Other frequent trees are orange trees, and those are everywhere in towns. Two types of leaves set apart the different kinds of oranges, the leaves with the large leaf and a small one on the stem before the big leaf marking oranges not good for eating, bitter ones used for fragrances or marmalades. Those with just one lea on the stem are good eating. Citrus trees are not native to Europe but to the Far East from which they were brought to Spain and all other points!
What else did we do in Granada? Of course the Alhambra. But first. Okay. Not much. We got to the hotel and shortly after arriving Linda and I did our walk, ending in the taxi ride getting back with that advantage in time for supper, and I ventured out again in crowded streets (Spain sleeps in the afternoons, not at night!) and was going back to an Internet café I though I could easily find but couldn't and didn't risk getting lost again. The next morning Linda got her hair done and I learned there was free wifi in the hotel and didn't go back out until the bus came about 10. Then we walked the gardens at the Alhambra before going inside at our appointed afternoon time. It was certainly impressive, and I think I was almost as impressed with the other places within the complex as with the most famous building. I do intend to get hold of Washington Irving's Tales of the Alhambra and read (or listen to) that. Granada is between two mountain ranges, and I didn't really ever get a good picture of the Sierra Nevada mountain on the south side. All the water for the Alhambra and for Granada comes from melted snow from there. The water system in Granada still is the medieval one which works quite well.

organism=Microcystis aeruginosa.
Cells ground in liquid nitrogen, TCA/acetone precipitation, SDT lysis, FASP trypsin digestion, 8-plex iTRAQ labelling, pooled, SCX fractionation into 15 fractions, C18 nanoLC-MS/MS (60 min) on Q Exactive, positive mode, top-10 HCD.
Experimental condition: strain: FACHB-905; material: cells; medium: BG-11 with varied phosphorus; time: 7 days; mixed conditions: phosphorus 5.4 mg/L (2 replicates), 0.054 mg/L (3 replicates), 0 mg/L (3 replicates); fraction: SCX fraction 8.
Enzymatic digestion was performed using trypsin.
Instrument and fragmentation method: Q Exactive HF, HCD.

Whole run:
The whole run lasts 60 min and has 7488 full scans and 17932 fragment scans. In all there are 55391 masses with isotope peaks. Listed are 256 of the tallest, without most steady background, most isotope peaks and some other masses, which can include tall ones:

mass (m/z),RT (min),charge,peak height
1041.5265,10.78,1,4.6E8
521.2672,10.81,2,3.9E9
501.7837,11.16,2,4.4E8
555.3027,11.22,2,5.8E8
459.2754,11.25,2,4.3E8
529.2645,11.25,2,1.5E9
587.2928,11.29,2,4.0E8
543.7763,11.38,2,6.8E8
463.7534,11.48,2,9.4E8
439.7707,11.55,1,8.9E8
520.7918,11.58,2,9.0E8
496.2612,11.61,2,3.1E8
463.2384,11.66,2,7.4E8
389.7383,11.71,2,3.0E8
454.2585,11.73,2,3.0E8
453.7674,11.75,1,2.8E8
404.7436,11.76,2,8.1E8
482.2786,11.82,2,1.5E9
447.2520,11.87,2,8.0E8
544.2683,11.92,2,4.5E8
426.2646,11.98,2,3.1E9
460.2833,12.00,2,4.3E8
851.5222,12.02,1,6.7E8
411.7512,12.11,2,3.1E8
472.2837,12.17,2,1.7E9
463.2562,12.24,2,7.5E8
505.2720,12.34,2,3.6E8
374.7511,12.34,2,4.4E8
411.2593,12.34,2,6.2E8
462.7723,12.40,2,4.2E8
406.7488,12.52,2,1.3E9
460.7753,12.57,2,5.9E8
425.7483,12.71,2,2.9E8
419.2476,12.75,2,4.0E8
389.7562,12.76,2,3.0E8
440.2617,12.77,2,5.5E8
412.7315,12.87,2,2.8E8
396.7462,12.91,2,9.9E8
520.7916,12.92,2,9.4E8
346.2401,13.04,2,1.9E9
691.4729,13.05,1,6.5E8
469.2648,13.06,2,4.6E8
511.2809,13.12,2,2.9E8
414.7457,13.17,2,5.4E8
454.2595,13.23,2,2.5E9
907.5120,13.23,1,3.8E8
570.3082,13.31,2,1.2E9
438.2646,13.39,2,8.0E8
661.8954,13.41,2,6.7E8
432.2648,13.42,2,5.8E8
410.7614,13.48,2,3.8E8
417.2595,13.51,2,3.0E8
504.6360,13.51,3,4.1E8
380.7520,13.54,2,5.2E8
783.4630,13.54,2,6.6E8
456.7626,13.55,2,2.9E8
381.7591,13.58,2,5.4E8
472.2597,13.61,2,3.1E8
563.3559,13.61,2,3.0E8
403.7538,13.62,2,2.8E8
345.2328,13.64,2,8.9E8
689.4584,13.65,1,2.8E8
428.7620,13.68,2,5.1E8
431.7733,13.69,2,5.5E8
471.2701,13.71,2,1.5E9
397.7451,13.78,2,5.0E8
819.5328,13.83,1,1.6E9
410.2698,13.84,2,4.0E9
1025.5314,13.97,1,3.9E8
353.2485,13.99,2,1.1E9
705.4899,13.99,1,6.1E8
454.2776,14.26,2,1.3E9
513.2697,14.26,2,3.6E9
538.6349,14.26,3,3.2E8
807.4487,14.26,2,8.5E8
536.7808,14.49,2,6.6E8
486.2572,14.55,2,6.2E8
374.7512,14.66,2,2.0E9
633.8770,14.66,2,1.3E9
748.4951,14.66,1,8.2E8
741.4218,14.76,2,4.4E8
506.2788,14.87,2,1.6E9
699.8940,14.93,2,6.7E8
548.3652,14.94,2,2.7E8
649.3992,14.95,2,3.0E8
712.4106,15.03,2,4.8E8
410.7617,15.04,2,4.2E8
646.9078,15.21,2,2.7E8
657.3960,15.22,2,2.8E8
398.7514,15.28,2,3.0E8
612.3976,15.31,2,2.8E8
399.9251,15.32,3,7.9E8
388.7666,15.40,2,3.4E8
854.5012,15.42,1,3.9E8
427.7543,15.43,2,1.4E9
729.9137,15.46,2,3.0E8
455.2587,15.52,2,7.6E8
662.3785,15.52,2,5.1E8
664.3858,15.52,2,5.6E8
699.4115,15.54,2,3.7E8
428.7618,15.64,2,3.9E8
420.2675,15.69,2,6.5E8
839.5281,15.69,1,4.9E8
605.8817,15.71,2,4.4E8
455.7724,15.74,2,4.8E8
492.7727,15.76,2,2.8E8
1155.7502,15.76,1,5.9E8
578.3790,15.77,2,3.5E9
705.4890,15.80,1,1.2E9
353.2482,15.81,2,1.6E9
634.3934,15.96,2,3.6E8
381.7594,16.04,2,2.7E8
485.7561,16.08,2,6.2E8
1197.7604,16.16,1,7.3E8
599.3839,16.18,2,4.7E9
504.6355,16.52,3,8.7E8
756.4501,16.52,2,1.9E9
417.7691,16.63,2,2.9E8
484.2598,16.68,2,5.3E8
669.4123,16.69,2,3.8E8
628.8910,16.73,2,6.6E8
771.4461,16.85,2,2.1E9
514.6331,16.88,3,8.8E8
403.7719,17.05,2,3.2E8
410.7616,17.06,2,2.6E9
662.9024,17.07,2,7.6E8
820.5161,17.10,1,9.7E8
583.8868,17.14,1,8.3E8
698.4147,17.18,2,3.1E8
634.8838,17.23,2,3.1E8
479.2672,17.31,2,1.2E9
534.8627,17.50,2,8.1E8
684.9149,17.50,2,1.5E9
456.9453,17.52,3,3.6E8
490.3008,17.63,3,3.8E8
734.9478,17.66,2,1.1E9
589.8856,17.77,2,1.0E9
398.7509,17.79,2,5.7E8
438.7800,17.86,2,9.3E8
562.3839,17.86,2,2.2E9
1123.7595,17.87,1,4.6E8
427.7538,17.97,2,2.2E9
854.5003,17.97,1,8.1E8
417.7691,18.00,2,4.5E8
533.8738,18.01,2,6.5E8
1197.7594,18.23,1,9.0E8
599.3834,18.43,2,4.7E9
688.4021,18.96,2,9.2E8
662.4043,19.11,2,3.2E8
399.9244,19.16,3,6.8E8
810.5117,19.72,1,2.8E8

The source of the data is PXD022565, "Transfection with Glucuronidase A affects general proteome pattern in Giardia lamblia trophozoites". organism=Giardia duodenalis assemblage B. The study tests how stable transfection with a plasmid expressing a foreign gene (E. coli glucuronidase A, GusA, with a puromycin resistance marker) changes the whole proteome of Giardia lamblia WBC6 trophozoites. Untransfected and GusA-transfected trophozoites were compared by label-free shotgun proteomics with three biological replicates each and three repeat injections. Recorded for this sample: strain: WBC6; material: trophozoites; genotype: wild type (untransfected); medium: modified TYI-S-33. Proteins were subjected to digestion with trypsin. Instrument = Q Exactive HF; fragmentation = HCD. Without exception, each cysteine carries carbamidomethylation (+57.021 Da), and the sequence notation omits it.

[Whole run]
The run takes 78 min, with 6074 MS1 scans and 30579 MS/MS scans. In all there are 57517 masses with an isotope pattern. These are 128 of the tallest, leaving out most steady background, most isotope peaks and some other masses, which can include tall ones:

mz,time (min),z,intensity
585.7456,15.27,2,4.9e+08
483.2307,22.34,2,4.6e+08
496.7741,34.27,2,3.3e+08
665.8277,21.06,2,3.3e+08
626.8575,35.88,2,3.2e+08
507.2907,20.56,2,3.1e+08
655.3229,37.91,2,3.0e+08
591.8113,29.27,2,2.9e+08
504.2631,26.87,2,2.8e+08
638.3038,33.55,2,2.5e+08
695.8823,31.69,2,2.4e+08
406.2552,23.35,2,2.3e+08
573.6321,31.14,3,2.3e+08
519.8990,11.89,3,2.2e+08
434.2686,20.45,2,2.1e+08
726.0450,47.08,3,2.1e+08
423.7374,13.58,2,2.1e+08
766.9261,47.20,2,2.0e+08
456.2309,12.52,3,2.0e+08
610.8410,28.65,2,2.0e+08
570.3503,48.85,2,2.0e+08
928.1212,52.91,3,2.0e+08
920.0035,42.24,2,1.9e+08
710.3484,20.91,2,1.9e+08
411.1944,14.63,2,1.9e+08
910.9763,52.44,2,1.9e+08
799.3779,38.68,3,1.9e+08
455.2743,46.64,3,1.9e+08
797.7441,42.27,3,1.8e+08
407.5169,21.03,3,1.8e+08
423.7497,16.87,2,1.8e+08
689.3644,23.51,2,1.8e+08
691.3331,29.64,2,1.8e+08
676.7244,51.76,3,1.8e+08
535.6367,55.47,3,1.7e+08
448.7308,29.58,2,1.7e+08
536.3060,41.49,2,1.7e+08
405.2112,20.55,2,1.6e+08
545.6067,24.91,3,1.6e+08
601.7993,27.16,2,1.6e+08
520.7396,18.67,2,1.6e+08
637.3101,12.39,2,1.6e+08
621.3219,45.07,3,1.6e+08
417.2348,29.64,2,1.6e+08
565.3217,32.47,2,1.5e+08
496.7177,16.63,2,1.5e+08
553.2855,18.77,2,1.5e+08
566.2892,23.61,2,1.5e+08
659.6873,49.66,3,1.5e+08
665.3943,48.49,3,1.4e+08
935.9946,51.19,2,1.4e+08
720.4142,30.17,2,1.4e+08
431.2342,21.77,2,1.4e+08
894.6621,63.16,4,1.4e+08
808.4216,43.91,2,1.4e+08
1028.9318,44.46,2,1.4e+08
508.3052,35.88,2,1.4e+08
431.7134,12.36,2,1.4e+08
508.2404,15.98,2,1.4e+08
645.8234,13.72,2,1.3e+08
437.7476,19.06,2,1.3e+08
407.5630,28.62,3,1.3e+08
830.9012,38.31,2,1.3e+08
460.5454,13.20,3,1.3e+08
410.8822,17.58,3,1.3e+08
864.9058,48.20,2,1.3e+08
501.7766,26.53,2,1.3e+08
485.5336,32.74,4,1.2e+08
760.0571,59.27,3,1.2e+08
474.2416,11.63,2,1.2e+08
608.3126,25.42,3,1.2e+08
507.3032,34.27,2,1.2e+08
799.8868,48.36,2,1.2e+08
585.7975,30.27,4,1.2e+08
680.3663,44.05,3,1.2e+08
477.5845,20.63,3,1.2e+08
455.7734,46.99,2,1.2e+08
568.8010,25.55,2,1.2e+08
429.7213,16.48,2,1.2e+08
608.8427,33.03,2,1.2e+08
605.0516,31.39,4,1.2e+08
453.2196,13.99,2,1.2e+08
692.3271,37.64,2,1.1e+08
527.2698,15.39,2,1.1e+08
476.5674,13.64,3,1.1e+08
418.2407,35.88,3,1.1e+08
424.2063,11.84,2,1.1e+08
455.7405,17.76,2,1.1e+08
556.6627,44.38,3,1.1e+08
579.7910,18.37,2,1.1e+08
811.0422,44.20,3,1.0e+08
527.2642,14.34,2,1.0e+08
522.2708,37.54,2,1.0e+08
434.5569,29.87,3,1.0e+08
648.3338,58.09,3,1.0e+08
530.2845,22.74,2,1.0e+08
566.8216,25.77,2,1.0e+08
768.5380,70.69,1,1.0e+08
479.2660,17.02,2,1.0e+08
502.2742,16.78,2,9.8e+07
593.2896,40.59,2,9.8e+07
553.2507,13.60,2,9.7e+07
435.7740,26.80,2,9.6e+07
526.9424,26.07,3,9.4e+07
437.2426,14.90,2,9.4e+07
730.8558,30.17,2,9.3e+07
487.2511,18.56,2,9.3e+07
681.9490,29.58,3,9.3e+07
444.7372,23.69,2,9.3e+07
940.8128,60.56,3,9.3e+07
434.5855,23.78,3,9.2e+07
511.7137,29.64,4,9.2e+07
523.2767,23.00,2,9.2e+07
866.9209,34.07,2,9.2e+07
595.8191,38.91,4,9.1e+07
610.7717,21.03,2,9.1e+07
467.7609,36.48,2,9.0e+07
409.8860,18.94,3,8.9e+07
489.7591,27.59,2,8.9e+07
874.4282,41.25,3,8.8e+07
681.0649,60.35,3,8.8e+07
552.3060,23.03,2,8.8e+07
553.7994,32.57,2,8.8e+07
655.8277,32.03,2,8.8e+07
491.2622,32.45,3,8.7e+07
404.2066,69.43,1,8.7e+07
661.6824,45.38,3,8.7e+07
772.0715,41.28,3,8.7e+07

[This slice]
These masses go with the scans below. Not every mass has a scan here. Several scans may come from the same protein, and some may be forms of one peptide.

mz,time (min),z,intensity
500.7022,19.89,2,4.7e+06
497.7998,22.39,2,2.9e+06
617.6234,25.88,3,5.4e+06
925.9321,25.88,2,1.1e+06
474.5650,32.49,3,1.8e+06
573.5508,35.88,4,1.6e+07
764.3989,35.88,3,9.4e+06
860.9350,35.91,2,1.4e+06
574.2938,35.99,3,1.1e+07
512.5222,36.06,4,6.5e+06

Stork nests on virtually all the electrical poles! And some with storks in them, but they're on the other side of the bus and I can't get a picture of them. Hopefully that will be possible later!
We're very close to Portugal and very close to our "hydralic break" so I'll shut this thing down.